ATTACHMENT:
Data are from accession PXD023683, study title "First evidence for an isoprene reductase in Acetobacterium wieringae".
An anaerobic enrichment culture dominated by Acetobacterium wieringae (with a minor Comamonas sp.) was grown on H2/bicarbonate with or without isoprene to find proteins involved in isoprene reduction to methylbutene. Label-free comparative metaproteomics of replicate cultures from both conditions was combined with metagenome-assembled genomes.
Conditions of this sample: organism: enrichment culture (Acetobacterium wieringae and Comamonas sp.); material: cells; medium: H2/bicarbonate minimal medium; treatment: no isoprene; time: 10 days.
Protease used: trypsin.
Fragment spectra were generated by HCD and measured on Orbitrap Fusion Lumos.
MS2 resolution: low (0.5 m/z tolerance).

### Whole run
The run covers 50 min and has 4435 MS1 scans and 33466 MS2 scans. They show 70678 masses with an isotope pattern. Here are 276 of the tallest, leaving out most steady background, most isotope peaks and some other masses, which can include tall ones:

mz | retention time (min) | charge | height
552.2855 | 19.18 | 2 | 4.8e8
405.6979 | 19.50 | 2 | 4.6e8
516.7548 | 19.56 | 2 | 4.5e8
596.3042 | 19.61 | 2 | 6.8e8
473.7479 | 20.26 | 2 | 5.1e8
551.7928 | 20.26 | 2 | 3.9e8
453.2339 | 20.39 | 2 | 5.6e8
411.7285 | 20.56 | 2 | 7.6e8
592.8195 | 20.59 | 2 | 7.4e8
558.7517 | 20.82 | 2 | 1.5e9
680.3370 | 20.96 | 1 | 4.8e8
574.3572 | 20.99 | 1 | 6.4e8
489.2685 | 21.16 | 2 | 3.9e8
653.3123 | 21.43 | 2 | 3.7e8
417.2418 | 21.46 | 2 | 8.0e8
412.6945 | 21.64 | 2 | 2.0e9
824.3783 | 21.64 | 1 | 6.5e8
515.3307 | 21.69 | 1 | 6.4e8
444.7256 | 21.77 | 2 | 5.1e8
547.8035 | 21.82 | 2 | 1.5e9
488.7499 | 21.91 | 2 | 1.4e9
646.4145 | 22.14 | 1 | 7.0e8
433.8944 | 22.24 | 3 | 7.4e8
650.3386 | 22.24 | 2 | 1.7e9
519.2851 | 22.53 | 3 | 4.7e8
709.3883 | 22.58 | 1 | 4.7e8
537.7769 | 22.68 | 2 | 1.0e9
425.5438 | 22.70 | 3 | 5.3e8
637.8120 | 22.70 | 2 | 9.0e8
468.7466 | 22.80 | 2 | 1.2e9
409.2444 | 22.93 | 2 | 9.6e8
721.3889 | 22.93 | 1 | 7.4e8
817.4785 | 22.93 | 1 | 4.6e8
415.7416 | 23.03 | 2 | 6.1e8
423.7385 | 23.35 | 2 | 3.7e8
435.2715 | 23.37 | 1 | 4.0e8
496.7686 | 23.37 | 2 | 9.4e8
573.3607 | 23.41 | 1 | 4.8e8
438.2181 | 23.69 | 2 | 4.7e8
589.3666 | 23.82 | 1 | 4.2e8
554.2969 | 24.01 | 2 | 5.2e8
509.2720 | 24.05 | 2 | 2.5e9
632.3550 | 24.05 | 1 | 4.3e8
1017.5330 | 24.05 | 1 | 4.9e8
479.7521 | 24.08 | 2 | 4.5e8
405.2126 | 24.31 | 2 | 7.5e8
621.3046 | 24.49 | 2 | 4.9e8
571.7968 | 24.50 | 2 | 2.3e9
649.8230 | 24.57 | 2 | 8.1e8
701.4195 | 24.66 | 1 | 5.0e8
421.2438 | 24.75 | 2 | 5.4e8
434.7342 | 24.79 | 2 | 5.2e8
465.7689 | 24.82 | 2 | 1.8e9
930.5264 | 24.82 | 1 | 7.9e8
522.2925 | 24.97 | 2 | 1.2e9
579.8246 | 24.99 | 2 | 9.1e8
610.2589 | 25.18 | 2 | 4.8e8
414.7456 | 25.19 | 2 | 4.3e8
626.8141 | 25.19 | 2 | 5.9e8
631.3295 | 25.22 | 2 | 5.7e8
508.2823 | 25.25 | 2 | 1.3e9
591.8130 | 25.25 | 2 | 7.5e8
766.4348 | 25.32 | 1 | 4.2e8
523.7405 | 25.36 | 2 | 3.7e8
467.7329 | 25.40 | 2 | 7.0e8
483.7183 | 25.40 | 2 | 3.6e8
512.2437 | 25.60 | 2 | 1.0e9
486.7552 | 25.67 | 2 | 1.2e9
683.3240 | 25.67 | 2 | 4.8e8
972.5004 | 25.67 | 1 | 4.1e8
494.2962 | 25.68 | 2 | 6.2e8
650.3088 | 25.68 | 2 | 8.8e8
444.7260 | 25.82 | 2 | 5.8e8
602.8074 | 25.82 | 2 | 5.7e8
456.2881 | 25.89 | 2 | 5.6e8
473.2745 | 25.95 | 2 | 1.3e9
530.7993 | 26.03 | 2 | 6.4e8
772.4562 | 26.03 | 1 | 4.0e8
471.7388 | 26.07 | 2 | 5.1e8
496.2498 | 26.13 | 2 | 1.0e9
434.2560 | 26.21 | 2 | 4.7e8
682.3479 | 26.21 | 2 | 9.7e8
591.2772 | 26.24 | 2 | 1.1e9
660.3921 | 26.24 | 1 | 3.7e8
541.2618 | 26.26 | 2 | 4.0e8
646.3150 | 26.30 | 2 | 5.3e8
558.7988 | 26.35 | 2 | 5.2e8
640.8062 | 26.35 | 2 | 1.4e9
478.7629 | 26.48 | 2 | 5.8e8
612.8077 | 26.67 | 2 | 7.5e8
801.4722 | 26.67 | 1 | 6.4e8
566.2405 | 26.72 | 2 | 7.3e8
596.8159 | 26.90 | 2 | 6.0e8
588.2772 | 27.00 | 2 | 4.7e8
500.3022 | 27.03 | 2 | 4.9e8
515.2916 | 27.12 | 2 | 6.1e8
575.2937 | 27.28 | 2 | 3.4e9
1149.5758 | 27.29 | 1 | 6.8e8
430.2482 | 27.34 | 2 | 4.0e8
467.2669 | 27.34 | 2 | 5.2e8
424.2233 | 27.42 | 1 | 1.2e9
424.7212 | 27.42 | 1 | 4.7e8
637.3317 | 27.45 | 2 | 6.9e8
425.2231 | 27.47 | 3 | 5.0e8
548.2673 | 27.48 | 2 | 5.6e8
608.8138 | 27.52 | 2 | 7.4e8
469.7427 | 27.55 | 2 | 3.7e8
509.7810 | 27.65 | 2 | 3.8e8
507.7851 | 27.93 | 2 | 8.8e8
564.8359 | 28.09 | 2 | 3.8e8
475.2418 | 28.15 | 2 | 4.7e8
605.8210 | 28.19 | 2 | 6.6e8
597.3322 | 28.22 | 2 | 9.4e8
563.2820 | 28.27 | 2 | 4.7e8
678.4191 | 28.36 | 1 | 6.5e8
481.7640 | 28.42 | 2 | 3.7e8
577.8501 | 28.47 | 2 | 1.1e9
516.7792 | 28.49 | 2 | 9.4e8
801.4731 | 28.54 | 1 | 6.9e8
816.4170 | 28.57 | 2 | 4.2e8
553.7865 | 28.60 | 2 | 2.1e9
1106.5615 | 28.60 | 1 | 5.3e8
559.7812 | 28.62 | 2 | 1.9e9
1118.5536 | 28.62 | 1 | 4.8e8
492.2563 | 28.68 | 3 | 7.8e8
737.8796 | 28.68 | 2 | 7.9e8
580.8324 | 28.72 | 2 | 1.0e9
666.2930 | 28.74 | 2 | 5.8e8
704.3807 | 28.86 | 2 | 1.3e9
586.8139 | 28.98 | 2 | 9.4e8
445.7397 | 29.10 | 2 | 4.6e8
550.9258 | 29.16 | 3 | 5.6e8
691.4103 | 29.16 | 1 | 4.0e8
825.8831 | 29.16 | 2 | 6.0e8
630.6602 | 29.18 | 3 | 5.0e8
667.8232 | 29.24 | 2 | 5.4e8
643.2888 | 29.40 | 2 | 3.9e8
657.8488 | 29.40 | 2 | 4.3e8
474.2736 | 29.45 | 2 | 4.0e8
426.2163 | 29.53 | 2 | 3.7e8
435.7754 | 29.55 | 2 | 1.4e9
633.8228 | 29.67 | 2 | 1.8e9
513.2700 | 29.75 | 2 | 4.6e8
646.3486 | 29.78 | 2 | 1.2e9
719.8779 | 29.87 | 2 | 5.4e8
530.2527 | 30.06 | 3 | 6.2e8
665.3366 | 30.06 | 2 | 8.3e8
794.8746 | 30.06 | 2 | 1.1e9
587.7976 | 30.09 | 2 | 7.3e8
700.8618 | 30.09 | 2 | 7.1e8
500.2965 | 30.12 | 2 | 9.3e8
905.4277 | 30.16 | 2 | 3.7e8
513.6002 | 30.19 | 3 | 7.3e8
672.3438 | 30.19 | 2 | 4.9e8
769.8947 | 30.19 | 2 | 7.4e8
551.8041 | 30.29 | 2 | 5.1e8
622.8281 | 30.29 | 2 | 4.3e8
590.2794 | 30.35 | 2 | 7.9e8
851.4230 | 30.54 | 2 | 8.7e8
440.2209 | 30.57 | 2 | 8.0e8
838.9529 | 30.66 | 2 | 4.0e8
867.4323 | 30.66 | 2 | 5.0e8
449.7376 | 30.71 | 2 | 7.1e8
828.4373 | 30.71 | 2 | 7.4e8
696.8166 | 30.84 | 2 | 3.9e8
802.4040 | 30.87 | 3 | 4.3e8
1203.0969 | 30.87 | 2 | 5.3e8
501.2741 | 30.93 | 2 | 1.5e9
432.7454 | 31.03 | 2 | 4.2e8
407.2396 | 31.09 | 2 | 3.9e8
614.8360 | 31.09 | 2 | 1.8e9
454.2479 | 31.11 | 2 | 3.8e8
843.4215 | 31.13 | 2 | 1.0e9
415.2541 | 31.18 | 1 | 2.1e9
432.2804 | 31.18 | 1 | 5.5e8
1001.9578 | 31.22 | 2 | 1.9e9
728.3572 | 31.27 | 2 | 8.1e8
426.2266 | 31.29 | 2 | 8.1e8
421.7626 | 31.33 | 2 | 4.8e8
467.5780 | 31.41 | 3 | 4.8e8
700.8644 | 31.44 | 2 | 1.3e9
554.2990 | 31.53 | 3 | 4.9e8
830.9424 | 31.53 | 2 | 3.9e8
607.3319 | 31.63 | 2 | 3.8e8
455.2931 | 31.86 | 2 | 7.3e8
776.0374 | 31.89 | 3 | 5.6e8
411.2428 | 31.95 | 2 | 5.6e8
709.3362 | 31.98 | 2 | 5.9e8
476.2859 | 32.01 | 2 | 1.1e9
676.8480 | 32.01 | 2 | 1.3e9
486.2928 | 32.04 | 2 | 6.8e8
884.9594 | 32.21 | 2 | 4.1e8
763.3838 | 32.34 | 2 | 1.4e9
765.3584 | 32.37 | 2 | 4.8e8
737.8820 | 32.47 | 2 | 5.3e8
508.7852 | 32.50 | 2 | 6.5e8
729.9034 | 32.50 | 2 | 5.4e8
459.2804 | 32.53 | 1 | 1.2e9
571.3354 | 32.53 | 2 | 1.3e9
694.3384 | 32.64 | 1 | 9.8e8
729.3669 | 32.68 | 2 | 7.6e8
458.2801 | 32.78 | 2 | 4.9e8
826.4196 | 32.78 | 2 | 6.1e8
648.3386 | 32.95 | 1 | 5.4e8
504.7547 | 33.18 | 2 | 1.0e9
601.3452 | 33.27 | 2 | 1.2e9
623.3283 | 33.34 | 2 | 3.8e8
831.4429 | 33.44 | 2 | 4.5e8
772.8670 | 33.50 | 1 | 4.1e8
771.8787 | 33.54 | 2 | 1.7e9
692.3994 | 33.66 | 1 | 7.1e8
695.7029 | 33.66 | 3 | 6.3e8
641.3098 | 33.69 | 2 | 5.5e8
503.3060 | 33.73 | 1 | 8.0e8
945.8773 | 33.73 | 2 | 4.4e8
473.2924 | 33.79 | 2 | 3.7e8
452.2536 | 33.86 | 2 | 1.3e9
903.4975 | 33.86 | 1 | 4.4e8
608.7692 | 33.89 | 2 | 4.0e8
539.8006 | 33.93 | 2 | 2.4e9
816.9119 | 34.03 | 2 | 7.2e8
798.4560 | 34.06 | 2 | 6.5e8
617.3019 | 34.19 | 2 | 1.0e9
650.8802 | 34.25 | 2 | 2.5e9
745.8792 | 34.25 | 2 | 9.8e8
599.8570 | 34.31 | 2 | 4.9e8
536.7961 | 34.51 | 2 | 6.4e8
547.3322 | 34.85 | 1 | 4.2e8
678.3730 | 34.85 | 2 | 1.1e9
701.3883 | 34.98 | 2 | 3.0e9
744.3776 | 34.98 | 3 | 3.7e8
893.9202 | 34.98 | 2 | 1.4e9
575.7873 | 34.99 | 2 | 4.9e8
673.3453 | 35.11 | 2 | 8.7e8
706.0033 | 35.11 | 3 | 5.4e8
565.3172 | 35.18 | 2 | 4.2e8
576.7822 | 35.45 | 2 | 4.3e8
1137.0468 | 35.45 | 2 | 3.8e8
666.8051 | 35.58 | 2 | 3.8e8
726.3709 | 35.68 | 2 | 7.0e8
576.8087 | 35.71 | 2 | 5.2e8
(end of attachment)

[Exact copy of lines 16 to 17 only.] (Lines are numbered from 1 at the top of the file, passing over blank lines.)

453.2339 | 20.39 | 2 | 5.6e8
411.7285 | 20.56 | 2 | 7.6e8